Colour Keying

One of the ways that Studio has ensured greater flexibility for your stop-motion projects is by including a Colour Keying feature. With this feature, you can easily remove the background around your character and instead replace it with a hand-drawn background.

In order for the Colour Keying feature to work, it is essential to place a solid-coloured fabric behind your character so that it hides anything else that might appear in the camera frame.

To key out your coloured background:

1. If it is not already open, from the File menu, select Acquire > From Capture Device to open the Image Capture window.
2. Select the Keying tab.

3. From the first list, select a Keying type. It is recommended that you select the type that shows the most sensitivity to your background. This might not be obvious until you pick the colour that you want to key out. You can gauge sensitivity by the amount of dancing pixels seen in the preview window.
Chroma Keying (YUV): YUV is a colour model (like RGB or CMYK) that encodes a colour image or video taking human perception into consideration. It allows transmission and compression errors to be more efficiently masked by human perception than when using an RGB representation. Choose YUV if your recording device conforms to certain YUV standards.
Chroma Keying (RGB): The RGB colour model is an additive colour model in which red, green, and blue light are added together in various ways to reproduce a broad array of colours. RGB is a device-dependent color space: different devices detect or reproduce a given RGB value differently. Thus an RGB value does not define the same color across devices without some kind of colour management.
Luma Keying: Luma corresponds to the brightness in an image, the "black and white" portion. Luma is typically paired with chroma. Luma represents the achromatic image without any colour, while the chroma represents the colour information. Converting the output of a camera into luma and chroma allows a video system to optimize its performance for the human visual system, since human vision is more sensitive to luminance ("black and white") detail than colour detail.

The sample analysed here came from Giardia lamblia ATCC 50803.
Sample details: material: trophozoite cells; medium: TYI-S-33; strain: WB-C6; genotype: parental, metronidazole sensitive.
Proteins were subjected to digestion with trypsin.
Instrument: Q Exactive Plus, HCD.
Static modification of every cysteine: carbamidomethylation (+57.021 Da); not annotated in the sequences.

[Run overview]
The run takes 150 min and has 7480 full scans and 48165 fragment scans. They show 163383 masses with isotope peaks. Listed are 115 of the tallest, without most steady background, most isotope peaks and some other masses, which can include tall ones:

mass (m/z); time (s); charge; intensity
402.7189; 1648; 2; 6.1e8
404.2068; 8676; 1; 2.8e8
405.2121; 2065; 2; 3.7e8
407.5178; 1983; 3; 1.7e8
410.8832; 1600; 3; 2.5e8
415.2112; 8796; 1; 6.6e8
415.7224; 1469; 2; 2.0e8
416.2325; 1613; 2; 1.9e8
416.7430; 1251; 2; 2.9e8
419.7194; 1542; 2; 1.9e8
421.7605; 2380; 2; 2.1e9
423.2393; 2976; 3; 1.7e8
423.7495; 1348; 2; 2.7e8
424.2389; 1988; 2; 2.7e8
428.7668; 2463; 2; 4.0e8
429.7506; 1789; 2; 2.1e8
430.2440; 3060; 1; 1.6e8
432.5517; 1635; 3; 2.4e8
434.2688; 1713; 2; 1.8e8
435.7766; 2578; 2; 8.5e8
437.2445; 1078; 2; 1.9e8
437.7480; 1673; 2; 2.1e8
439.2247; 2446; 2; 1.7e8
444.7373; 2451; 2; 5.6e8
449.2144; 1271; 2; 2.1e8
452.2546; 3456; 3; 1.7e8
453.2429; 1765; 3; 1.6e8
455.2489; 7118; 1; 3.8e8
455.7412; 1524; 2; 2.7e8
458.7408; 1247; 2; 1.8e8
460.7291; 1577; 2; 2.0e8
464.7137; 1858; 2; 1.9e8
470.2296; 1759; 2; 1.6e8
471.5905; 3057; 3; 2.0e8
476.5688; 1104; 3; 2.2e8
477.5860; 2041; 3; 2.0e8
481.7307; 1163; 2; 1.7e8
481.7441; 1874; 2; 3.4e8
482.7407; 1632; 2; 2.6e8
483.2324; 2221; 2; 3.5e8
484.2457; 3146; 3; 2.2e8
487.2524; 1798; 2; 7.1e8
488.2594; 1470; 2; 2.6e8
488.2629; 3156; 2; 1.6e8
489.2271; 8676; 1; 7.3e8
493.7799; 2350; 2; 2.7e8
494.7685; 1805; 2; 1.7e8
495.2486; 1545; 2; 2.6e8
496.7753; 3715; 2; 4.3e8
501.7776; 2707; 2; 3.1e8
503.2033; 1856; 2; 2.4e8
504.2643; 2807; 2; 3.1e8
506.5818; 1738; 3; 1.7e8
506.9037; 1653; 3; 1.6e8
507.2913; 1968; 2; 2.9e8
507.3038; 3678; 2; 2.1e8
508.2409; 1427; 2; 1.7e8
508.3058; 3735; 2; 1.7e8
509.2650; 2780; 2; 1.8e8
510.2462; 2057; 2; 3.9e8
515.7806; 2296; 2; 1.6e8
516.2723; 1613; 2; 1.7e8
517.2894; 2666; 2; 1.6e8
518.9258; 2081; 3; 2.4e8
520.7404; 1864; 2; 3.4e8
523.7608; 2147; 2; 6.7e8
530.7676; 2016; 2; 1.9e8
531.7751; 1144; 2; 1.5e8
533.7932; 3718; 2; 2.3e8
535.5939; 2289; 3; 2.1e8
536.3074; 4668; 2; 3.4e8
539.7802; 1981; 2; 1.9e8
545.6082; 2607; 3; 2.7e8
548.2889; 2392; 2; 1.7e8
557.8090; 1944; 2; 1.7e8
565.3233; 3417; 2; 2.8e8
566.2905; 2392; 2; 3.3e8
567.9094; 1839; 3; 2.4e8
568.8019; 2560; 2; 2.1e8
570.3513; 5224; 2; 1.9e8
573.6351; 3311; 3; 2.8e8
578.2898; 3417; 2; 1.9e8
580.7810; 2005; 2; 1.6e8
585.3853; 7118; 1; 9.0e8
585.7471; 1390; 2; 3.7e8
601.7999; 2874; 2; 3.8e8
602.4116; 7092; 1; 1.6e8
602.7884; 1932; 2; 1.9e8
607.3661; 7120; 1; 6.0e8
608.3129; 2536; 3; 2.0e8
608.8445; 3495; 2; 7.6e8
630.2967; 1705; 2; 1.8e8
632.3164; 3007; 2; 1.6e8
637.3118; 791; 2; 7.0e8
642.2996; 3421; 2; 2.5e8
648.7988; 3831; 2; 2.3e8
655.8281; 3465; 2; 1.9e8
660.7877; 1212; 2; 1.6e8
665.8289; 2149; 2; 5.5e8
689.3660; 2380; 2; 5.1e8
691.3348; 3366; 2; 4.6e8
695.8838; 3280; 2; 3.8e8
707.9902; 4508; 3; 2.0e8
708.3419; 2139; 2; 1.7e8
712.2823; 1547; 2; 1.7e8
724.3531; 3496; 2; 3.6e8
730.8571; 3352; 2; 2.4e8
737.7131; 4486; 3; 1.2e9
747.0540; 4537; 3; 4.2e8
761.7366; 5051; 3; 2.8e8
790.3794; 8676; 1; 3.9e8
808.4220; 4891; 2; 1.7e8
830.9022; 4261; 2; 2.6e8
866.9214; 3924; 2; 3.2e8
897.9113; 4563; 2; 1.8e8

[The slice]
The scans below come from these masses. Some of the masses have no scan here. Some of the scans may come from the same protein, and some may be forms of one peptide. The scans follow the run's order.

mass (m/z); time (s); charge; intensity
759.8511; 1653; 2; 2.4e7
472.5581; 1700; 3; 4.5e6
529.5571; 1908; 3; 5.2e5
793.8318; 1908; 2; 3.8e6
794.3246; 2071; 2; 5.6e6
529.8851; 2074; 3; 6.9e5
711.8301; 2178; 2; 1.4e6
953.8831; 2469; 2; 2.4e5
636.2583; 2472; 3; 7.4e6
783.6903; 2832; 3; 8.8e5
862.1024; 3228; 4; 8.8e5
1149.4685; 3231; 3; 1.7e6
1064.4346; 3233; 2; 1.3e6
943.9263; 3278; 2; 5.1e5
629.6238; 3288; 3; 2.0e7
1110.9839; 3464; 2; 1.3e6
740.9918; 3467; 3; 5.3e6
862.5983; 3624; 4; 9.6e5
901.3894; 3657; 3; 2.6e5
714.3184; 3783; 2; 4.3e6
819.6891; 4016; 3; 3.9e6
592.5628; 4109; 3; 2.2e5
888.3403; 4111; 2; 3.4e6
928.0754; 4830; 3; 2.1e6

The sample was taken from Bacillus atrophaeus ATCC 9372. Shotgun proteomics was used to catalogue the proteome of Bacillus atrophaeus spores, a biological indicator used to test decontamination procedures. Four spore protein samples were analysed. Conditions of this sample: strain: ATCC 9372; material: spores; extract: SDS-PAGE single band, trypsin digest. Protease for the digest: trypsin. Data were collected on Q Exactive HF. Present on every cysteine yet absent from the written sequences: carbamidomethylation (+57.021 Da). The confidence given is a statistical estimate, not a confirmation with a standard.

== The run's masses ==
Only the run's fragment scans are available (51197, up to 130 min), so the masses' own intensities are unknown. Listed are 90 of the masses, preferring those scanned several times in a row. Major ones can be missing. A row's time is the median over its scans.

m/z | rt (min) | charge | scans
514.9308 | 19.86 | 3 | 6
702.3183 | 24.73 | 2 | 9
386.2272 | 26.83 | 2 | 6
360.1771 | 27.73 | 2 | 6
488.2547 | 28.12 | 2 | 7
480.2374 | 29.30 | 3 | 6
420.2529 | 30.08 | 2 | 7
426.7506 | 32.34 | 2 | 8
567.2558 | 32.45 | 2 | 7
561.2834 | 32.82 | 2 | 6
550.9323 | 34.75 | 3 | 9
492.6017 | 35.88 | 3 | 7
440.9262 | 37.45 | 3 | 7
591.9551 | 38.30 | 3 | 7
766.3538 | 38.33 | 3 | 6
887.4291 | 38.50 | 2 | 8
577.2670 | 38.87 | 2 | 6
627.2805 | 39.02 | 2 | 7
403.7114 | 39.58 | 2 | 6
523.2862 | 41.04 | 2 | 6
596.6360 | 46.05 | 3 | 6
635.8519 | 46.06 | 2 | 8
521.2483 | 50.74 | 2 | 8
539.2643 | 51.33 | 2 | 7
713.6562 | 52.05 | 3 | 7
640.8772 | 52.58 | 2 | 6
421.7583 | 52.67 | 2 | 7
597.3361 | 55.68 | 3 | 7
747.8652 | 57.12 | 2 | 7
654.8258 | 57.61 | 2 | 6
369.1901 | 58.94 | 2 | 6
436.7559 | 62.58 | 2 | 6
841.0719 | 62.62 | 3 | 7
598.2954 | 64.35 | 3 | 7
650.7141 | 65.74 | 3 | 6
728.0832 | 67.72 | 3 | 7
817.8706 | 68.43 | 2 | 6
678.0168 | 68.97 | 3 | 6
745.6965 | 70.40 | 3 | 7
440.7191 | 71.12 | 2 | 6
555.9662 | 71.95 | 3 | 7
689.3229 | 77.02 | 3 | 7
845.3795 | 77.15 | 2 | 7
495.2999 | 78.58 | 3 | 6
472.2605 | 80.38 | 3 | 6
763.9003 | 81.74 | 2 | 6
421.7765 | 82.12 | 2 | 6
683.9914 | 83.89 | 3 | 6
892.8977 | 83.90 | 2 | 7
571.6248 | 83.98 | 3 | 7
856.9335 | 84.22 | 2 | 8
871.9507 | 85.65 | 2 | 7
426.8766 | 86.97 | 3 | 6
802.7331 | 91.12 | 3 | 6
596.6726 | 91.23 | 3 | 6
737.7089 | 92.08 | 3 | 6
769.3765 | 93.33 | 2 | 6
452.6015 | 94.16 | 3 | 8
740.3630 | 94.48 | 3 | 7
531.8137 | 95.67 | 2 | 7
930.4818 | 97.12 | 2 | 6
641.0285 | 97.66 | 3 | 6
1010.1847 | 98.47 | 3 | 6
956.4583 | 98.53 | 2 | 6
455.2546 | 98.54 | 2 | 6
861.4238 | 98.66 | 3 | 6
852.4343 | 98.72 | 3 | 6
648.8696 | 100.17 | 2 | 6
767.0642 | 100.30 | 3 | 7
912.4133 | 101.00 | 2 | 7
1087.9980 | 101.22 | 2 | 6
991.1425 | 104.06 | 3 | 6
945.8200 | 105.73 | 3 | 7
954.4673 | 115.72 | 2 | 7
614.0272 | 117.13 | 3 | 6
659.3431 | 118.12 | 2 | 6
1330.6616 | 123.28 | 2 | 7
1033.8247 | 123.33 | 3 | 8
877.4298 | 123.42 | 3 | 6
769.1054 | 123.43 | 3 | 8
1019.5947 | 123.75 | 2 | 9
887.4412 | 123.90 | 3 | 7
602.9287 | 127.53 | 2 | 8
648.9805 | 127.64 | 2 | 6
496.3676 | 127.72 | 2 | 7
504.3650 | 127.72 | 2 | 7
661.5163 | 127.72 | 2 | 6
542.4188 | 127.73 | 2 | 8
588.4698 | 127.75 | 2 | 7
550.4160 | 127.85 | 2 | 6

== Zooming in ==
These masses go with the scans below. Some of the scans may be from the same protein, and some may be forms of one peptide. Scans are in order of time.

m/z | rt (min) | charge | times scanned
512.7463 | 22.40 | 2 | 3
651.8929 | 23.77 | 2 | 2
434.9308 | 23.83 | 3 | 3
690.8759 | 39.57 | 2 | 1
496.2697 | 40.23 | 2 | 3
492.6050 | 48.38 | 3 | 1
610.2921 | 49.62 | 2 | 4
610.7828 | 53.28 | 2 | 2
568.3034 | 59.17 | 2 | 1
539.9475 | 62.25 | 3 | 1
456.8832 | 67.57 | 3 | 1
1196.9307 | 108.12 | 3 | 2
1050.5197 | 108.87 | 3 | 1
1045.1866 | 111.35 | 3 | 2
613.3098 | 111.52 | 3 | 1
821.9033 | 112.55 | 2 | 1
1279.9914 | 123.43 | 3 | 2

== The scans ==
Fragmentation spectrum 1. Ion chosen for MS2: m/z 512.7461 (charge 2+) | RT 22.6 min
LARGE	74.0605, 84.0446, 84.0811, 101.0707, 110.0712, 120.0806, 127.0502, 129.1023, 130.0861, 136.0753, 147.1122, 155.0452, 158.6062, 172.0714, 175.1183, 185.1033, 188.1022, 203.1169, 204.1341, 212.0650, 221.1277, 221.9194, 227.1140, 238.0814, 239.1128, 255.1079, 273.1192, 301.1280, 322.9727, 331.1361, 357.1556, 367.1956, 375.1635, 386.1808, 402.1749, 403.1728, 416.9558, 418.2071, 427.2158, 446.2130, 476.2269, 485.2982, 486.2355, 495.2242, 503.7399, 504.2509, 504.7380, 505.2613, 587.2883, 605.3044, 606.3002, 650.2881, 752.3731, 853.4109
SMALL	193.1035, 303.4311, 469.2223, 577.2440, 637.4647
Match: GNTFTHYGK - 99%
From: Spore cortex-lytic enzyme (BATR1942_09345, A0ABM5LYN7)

4. Click Pick Colour.
5. Use the eye dropper to select your background in the preview window. If there are some unavoidable highlights and shadows on your green screen, try to select a mid-tone area. The selected colour appears in the swatch area beside the Pick Colour button.

Your preview window comes alive with dancing pixels.

6. If you selected Luma Keying as the keying type, you can also select Luma correction to help even out the image so it is easier to extract a drawing from the background.
7. If you selected one of the chroma keying types, select the Matte option if you want to render the preview window achromatic. This option makes the keying process visually easier by seeing the selected portion being reduced to black and the keyed out portion being reduced to white.
8. Select the Hide Background option, if you want to see which part of the image is rendered transparent.
9. Play with the Minimum and Maximum sliders until your background disappears into a solid white (or transparent depending on which options were selected).
10. If there are still green areas remaining, try selecting one of the effects from the drop-down menu and chose the degree of Effect Intensity until you see a clean white or near clean white background in the preview field.

You are now ready to capture images for you stop-motion animation.